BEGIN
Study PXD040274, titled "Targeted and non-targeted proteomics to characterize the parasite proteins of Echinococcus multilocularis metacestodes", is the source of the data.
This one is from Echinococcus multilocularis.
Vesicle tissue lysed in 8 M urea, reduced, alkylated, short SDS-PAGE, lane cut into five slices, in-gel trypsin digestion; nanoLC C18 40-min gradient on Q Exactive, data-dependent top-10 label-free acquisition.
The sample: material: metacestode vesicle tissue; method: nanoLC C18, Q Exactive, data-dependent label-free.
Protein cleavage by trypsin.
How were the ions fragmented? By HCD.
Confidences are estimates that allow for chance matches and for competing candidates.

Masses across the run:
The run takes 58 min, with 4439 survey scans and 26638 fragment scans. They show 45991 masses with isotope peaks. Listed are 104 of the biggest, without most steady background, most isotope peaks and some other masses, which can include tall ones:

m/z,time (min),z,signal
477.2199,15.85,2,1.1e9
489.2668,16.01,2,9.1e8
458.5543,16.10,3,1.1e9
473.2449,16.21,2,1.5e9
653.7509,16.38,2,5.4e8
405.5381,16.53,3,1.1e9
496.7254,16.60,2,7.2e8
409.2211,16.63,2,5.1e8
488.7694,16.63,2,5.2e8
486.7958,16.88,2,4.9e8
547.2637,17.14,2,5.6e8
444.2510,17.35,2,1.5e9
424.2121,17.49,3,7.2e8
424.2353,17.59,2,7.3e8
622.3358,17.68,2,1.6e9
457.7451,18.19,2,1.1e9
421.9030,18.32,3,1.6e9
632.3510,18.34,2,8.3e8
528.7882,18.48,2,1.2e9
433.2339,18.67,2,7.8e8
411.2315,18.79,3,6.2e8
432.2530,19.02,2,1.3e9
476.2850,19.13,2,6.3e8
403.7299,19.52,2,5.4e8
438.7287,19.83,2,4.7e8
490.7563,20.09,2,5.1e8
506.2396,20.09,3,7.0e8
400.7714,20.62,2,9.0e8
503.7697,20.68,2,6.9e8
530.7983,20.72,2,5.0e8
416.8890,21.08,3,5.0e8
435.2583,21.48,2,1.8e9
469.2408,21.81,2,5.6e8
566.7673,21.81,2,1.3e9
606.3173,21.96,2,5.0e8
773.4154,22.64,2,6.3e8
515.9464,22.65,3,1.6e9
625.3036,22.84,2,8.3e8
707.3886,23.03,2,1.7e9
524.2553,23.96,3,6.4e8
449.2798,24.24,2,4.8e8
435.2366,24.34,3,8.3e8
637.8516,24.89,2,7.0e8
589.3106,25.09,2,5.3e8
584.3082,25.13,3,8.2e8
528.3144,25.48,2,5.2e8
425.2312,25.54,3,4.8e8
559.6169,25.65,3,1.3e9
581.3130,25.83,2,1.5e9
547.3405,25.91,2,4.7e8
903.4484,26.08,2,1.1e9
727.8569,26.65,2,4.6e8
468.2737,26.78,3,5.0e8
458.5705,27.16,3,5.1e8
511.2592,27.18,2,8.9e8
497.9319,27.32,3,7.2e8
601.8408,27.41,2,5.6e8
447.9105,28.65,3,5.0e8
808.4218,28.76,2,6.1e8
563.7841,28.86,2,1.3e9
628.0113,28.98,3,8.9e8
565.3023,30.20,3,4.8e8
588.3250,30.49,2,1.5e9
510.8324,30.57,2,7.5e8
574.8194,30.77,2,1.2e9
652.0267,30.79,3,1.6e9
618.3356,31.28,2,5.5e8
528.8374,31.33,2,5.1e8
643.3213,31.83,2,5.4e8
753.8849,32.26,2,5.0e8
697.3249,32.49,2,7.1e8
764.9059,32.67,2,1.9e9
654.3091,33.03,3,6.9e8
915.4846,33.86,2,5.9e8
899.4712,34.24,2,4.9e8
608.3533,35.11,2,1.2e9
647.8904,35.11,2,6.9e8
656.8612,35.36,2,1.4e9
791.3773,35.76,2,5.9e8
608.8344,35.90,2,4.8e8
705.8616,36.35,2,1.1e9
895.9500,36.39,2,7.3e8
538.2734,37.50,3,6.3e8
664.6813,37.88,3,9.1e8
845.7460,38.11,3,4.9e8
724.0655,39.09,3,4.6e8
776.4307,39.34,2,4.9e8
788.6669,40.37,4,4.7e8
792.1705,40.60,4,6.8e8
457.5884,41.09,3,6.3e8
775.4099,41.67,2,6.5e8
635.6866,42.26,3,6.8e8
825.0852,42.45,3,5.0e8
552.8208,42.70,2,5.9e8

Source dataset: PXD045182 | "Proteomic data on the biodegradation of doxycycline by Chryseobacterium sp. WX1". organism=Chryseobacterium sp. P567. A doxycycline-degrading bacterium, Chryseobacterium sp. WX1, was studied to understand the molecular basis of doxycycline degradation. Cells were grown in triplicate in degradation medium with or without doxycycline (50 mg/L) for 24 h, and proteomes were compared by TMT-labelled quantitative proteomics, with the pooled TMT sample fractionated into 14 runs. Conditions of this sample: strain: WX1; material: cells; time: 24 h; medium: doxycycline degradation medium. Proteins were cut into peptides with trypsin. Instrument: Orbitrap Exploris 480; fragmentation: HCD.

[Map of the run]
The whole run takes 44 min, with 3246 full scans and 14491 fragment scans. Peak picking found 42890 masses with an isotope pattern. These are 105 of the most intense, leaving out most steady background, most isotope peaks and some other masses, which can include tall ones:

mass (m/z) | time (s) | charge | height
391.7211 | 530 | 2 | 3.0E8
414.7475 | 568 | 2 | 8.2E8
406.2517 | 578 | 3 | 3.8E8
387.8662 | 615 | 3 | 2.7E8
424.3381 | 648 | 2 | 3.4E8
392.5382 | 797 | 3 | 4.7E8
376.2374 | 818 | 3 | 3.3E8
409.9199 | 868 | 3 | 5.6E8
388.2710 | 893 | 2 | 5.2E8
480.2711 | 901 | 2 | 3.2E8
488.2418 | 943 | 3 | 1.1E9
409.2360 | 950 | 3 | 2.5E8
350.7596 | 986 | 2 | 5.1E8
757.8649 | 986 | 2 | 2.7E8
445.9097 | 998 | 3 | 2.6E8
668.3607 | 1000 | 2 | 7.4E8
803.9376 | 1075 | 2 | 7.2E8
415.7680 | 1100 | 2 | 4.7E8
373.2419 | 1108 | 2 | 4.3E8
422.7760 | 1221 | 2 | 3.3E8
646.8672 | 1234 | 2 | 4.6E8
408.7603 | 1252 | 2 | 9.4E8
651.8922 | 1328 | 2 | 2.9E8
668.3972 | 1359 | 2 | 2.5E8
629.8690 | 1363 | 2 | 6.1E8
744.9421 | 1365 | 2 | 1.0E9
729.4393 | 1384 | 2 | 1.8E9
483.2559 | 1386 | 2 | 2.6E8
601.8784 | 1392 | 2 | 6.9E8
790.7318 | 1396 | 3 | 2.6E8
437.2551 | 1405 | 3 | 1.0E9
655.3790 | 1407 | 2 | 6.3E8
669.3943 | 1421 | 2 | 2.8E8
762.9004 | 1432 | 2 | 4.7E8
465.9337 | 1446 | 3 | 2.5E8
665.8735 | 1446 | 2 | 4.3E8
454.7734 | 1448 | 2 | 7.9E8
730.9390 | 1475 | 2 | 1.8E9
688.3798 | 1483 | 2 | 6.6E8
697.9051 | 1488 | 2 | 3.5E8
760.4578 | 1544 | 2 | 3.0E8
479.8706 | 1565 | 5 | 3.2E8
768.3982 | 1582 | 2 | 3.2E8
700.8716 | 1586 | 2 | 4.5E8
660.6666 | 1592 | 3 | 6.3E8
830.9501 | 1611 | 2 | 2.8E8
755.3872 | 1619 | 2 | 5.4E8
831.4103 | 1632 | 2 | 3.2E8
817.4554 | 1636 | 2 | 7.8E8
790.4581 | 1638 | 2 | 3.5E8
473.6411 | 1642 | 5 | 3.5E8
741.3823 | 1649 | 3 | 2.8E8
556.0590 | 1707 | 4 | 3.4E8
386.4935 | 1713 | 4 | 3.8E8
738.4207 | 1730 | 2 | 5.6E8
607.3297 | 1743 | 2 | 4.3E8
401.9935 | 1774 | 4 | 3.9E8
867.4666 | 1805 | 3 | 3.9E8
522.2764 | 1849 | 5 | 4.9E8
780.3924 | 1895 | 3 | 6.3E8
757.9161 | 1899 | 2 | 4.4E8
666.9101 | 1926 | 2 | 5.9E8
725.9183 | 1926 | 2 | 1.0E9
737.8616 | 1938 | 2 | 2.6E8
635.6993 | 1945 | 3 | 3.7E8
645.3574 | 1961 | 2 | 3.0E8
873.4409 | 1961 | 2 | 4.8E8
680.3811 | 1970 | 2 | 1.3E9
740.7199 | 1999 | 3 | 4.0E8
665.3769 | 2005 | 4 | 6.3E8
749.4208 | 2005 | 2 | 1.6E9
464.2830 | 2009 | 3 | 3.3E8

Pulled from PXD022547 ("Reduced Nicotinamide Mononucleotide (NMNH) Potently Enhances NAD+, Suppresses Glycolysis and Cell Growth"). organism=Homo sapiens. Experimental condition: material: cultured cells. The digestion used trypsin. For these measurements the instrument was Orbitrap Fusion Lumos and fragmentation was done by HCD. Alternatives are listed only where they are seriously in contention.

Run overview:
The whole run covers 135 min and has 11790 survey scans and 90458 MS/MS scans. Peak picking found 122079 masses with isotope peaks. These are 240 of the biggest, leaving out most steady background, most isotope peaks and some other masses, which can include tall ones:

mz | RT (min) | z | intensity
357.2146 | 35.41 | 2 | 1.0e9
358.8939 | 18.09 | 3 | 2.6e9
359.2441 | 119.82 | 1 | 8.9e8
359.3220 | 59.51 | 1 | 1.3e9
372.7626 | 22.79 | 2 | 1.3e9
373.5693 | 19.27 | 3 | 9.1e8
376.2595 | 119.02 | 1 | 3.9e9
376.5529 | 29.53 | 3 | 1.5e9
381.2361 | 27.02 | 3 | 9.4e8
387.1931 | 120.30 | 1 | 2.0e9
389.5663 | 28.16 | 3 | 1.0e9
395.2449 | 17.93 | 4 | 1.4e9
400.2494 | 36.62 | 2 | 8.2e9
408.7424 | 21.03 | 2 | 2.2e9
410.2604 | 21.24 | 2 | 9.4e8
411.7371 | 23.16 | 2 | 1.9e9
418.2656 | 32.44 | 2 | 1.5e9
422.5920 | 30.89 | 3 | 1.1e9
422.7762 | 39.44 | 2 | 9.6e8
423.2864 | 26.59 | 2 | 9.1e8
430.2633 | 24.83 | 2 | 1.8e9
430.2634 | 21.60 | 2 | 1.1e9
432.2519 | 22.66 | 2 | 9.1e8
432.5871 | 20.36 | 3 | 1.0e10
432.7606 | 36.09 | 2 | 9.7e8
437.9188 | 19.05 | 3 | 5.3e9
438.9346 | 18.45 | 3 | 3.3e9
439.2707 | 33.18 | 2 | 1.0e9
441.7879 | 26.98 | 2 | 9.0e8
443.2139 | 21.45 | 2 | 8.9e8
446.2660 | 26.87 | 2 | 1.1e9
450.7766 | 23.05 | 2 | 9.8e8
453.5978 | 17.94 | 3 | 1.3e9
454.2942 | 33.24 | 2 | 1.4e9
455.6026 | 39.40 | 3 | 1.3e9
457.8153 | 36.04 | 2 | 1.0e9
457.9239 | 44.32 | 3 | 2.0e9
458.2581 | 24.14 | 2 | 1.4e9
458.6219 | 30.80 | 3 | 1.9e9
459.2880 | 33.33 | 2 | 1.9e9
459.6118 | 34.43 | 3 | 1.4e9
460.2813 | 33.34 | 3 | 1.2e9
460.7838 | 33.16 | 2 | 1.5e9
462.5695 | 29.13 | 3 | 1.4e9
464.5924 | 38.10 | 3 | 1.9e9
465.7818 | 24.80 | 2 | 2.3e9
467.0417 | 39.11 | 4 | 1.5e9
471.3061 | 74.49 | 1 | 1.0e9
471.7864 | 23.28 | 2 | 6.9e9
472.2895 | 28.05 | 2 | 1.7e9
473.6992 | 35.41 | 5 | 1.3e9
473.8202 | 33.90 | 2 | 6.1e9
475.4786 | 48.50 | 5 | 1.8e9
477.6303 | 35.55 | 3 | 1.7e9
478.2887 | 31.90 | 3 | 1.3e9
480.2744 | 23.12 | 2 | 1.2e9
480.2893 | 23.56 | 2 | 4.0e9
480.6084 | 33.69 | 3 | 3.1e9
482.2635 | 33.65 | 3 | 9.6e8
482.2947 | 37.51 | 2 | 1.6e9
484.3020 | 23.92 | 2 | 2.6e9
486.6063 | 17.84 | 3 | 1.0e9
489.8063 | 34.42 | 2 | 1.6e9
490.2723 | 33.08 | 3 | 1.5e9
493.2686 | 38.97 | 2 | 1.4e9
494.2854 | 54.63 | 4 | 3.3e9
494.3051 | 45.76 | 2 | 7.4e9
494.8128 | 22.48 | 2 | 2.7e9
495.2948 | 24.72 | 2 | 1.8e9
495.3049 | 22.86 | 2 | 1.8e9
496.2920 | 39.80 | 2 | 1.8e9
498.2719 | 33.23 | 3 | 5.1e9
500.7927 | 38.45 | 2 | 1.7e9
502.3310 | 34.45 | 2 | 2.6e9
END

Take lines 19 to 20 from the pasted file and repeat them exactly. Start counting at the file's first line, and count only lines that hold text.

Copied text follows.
488.7694,16.63,2,5.2e8
486.7958,16.88,2,4.9e8